Keep cool, man.
I quite enjoy watching cricket from the Caribbean. It’s not quite what it used to be, when the stadiums were close to city centres, and Gravy was dancing in the stands, but it still makes a nice change. There are usually quite a few cool cats in the stands too – although the coolest two men in Antigua yesterday were probably Joe Root and Chris Woakes, who kept their heads brilliantly when England’s chase spun out of control at 124-6.
Even though yesterday’s ODI wasn’t the best spectacle in the world – once again the pitch was a little two paced and difficult for scoring – I don’t mind the odd low(er) scoring game. What’s more, it was refreshing to see England dig themselves a bit of a hole against spin but then dig themselves out of it for a change. In years gone by we might have panicked and thrown wickets away.
The result meant that we’ve now won the series – 2 up with 1 to play. It doesn’t rank as a particularly impressive achievement considering how poor the Windies are these days, and I still think our best players should have their feet up somewhere rather than playing another somewhat irrelevant ODI series, but it’s obviously better to win games than lose them. Confidence should be building nicely.
Although it would be tempting to wax lyrical about Joe Root after his match winning innings of 90 – and yes this was another feather in his cap – I’d actually like to focus on Chris Woakes. Everyone knows what a good batsman Root is, but Woakes rarely gets much credit for his work with the willow – mainly because he rarely gets much opportunity to build an innings.
Basically I thought Woakes played beautifully in the circumstances. He’s an intelligent cricketer, presents a straight bat most of the time, and usually chooses the right moments to attack. He quickly assessed conditions yesterday, realised it was his job to support Root, and executed his plan impressively. None of this is rocket science of course, but modern cricketers don’t always have the wherewithal to see things through. Well played, Chris.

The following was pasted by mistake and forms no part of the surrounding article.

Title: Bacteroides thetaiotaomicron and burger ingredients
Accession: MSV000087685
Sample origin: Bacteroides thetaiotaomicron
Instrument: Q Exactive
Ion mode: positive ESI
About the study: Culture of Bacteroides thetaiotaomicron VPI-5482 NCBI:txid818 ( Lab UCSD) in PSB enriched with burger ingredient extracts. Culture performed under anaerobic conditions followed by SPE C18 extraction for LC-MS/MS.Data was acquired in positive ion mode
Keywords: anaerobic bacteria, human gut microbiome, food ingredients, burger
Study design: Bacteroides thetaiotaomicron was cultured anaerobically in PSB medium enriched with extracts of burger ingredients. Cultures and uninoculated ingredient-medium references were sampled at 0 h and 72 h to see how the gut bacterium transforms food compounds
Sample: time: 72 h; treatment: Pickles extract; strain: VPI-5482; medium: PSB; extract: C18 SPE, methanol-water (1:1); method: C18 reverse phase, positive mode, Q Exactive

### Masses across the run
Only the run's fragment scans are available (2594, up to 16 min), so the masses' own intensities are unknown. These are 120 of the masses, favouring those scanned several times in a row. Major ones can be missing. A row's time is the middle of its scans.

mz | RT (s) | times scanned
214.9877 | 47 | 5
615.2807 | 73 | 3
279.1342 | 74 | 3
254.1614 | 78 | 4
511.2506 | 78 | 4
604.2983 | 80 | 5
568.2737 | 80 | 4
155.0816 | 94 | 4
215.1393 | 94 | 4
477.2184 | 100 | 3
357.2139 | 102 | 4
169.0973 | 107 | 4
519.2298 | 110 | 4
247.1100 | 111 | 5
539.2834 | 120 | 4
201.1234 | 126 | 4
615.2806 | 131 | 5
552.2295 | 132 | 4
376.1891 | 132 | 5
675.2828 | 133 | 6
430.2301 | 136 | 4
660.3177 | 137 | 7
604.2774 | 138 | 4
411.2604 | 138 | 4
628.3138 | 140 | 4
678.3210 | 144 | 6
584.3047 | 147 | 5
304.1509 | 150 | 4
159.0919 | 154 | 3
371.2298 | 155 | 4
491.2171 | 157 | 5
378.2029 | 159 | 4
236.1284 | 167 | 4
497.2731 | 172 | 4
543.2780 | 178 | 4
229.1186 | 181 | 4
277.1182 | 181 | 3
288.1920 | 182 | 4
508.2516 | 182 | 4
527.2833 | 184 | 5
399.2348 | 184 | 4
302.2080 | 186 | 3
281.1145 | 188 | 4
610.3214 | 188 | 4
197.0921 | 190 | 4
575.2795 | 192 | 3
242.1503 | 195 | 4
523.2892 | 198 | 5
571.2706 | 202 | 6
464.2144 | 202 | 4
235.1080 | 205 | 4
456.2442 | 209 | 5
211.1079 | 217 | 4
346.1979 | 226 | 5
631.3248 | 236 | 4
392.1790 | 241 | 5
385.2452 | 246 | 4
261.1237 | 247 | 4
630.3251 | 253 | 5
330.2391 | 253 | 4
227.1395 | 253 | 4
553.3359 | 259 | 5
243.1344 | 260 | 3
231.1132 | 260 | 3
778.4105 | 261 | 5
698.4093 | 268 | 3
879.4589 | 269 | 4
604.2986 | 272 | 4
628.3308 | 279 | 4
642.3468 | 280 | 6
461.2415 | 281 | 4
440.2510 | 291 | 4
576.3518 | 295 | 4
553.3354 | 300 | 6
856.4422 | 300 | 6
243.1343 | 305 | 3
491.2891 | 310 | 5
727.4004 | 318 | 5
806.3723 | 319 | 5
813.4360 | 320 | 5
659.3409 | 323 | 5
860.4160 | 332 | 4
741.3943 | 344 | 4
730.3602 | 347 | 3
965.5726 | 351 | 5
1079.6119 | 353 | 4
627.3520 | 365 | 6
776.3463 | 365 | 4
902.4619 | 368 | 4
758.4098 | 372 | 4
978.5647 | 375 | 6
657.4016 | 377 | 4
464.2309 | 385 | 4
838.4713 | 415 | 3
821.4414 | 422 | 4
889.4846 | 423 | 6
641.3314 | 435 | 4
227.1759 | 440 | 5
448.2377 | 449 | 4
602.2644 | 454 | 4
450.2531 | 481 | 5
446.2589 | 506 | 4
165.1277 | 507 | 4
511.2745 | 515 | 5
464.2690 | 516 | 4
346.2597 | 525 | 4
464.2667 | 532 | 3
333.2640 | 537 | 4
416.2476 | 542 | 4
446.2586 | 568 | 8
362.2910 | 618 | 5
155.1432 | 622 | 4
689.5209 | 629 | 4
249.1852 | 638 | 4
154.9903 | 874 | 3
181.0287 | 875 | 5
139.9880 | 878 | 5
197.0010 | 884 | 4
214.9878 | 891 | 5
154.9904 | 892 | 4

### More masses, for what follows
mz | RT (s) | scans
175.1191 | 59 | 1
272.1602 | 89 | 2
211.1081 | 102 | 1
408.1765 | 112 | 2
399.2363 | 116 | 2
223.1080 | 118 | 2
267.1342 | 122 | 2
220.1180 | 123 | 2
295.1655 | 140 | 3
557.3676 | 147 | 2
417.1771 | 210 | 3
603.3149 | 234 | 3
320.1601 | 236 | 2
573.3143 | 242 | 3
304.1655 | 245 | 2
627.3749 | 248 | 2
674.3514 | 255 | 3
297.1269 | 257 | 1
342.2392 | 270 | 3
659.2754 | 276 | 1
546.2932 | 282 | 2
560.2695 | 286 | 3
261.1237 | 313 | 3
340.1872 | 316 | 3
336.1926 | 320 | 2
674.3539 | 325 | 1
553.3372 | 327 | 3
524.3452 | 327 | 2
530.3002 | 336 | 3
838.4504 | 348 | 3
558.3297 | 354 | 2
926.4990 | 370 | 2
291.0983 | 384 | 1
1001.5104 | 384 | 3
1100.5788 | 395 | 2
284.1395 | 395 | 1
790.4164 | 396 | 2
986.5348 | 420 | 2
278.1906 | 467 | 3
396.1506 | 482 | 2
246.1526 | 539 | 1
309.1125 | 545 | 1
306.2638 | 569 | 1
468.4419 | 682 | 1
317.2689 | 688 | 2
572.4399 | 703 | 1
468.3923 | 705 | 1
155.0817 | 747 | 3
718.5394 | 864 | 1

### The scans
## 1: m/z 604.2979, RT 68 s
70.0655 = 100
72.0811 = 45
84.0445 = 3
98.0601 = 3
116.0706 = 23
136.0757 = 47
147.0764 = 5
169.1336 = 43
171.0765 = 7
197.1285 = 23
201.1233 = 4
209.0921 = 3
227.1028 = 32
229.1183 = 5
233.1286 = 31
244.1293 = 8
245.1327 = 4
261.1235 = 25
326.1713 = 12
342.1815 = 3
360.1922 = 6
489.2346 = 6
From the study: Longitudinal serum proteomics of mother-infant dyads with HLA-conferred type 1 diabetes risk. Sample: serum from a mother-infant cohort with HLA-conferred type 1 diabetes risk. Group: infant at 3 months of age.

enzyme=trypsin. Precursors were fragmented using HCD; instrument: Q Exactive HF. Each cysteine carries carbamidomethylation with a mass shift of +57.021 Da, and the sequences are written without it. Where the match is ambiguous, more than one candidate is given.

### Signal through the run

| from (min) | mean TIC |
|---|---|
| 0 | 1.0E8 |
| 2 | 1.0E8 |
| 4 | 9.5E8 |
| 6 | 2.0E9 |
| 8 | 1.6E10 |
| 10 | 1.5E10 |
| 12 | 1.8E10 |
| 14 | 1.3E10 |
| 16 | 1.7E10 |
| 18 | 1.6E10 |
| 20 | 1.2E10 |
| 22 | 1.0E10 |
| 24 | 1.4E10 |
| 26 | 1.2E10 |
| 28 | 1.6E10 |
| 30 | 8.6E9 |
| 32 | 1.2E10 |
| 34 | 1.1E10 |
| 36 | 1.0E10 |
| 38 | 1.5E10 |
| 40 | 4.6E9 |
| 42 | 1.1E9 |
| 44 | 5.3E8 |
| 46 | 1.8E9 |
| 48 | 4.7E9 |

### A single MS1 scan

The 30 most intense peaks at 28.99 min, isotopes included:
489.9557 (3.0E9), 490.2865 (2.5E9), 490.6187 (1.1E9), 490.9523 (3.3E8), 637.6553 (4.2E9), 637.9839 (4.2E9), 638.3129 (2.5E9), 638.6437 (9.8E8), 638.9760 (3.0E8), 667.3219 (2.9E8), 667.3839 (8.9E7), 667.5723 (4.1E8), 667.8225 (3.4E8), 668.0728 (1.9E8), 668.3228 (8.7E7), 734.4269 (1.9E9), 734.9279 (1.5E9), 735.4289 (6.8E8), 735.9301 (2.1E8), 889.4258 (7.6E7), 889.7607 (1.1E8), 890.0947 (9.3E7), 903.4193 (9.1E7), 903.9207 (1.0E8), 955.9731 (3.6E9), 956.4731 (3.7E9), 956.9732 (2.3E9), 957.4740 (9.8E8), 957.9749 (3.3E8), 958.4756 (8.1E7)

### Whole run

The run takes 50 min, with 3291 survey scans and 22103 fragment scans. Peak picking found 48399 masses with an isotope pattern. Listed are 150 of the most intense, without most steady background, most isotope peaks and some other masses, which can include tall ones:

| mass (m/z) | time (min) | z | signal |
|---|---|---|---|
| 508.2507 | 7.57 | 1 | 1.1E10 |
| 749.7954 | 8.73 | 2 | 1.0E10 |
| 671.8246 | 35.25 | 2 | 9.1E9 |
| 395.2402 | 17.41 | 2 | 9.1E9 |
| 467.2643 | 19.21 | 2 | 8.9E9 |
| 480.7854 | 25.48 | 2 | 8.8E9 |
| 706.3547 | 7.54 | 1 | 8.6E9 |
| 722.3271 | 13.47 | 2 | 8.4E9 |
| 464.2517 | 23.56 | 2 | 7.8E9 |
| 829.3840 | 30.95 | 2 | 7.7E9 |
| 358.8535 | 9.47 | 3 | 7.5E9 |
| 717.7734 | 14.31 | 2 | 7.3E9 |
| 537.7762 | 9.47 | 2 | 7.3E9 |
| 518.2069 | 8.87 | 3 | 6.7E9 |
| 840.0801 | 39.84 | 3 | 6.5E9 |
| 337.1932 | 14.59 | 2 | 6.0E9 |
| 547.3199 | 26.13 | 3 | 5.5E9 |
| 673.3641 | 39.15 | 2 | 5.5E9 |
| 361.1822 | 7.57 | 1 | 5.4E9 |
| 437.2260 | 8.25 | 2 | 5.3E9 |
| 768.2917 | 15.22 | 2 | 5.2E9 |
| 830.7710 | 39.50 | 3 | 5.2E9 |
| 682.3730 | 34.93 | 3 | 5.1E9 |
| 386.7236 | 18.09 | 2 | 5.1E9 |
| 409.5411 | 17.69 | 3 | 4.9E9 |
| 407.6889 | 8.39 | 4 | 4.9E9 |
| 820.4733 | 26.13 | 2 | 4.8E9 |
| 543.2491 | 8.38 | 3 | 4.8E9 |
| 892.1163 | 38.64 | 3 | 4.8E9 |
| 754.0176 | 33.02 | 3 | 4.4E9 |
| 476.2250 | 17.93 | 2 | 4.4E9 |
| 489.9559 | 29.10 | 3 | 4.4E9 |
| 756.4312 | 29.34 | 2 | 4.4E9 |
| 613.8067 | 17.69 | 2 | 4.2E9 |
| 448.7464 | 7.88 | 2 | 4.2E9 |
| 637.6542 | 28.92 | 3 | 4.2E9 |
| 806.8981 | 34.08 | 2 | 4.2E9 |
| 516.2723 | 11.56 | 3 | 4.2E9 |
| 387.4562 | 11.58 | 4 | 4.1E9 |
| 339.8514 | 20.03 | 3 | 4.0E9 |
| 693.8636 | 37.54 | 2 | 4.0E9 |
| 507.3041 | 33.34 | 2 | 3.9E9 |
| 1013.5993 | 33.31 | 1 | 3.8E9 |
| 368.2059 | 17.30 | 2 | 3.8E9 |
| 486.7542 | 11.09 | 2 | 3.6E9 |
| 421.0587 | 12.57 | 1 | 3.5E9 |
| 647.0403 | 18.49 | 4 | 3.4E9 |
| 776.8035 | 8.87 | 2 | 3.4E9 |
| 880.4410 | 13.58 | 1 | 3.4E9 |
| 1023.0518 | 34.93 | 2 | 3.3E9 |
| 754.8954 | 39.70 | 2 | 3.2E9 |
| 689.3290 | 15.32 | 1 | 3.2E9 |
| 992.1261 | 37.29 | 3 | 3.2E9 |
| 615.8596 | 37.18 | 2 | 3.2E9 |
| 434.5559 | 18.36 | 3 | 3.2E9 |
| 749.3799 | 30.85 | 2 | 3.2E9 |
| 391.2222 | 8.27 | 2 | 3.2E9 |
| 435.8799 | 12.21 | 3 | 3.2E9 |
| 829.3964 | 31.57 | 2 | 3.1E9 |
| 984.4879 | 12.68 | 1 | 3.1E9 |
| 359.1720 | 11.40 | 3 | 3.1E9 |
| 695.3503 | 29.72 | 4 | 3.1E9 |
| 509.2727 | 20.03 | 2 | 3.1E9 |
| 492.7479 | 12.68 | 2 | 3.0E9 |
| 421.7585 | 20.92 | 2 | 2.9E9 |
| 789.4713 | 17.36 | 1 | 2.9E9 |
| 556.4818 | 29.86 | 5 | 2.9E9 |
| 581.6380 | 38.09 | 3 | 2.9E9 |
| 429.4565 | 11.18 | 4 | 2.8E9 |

I won’t go into too much detail about the Windies innings, as we tend to steer clear of regular reports, but I was actually quite impressed by our bowlers for a change. The frontline seamers varied their pace nicely and “used the facilities” so to speak, and the spinners backed them up adequately.
I have no idea what the Windies’ batsmen were thinking though. Several of them threw their wickets away with ugly slogs. One could argue this was because England’s attack kept them under pressure, but I still thought there was a complete absence of common sense in their approach. Had they knuckled down and aimed to post 250 (rather than something more ambitious) they might well have won the game given how England’s top and middle order performed.
Anyway, it’s on to Barbados we go. Let’s hope for more sun, a slightly better pitch, and another victory. Then our players can belatedly get some bloody rest – depending on when their counties want them to report for pre-season training that is.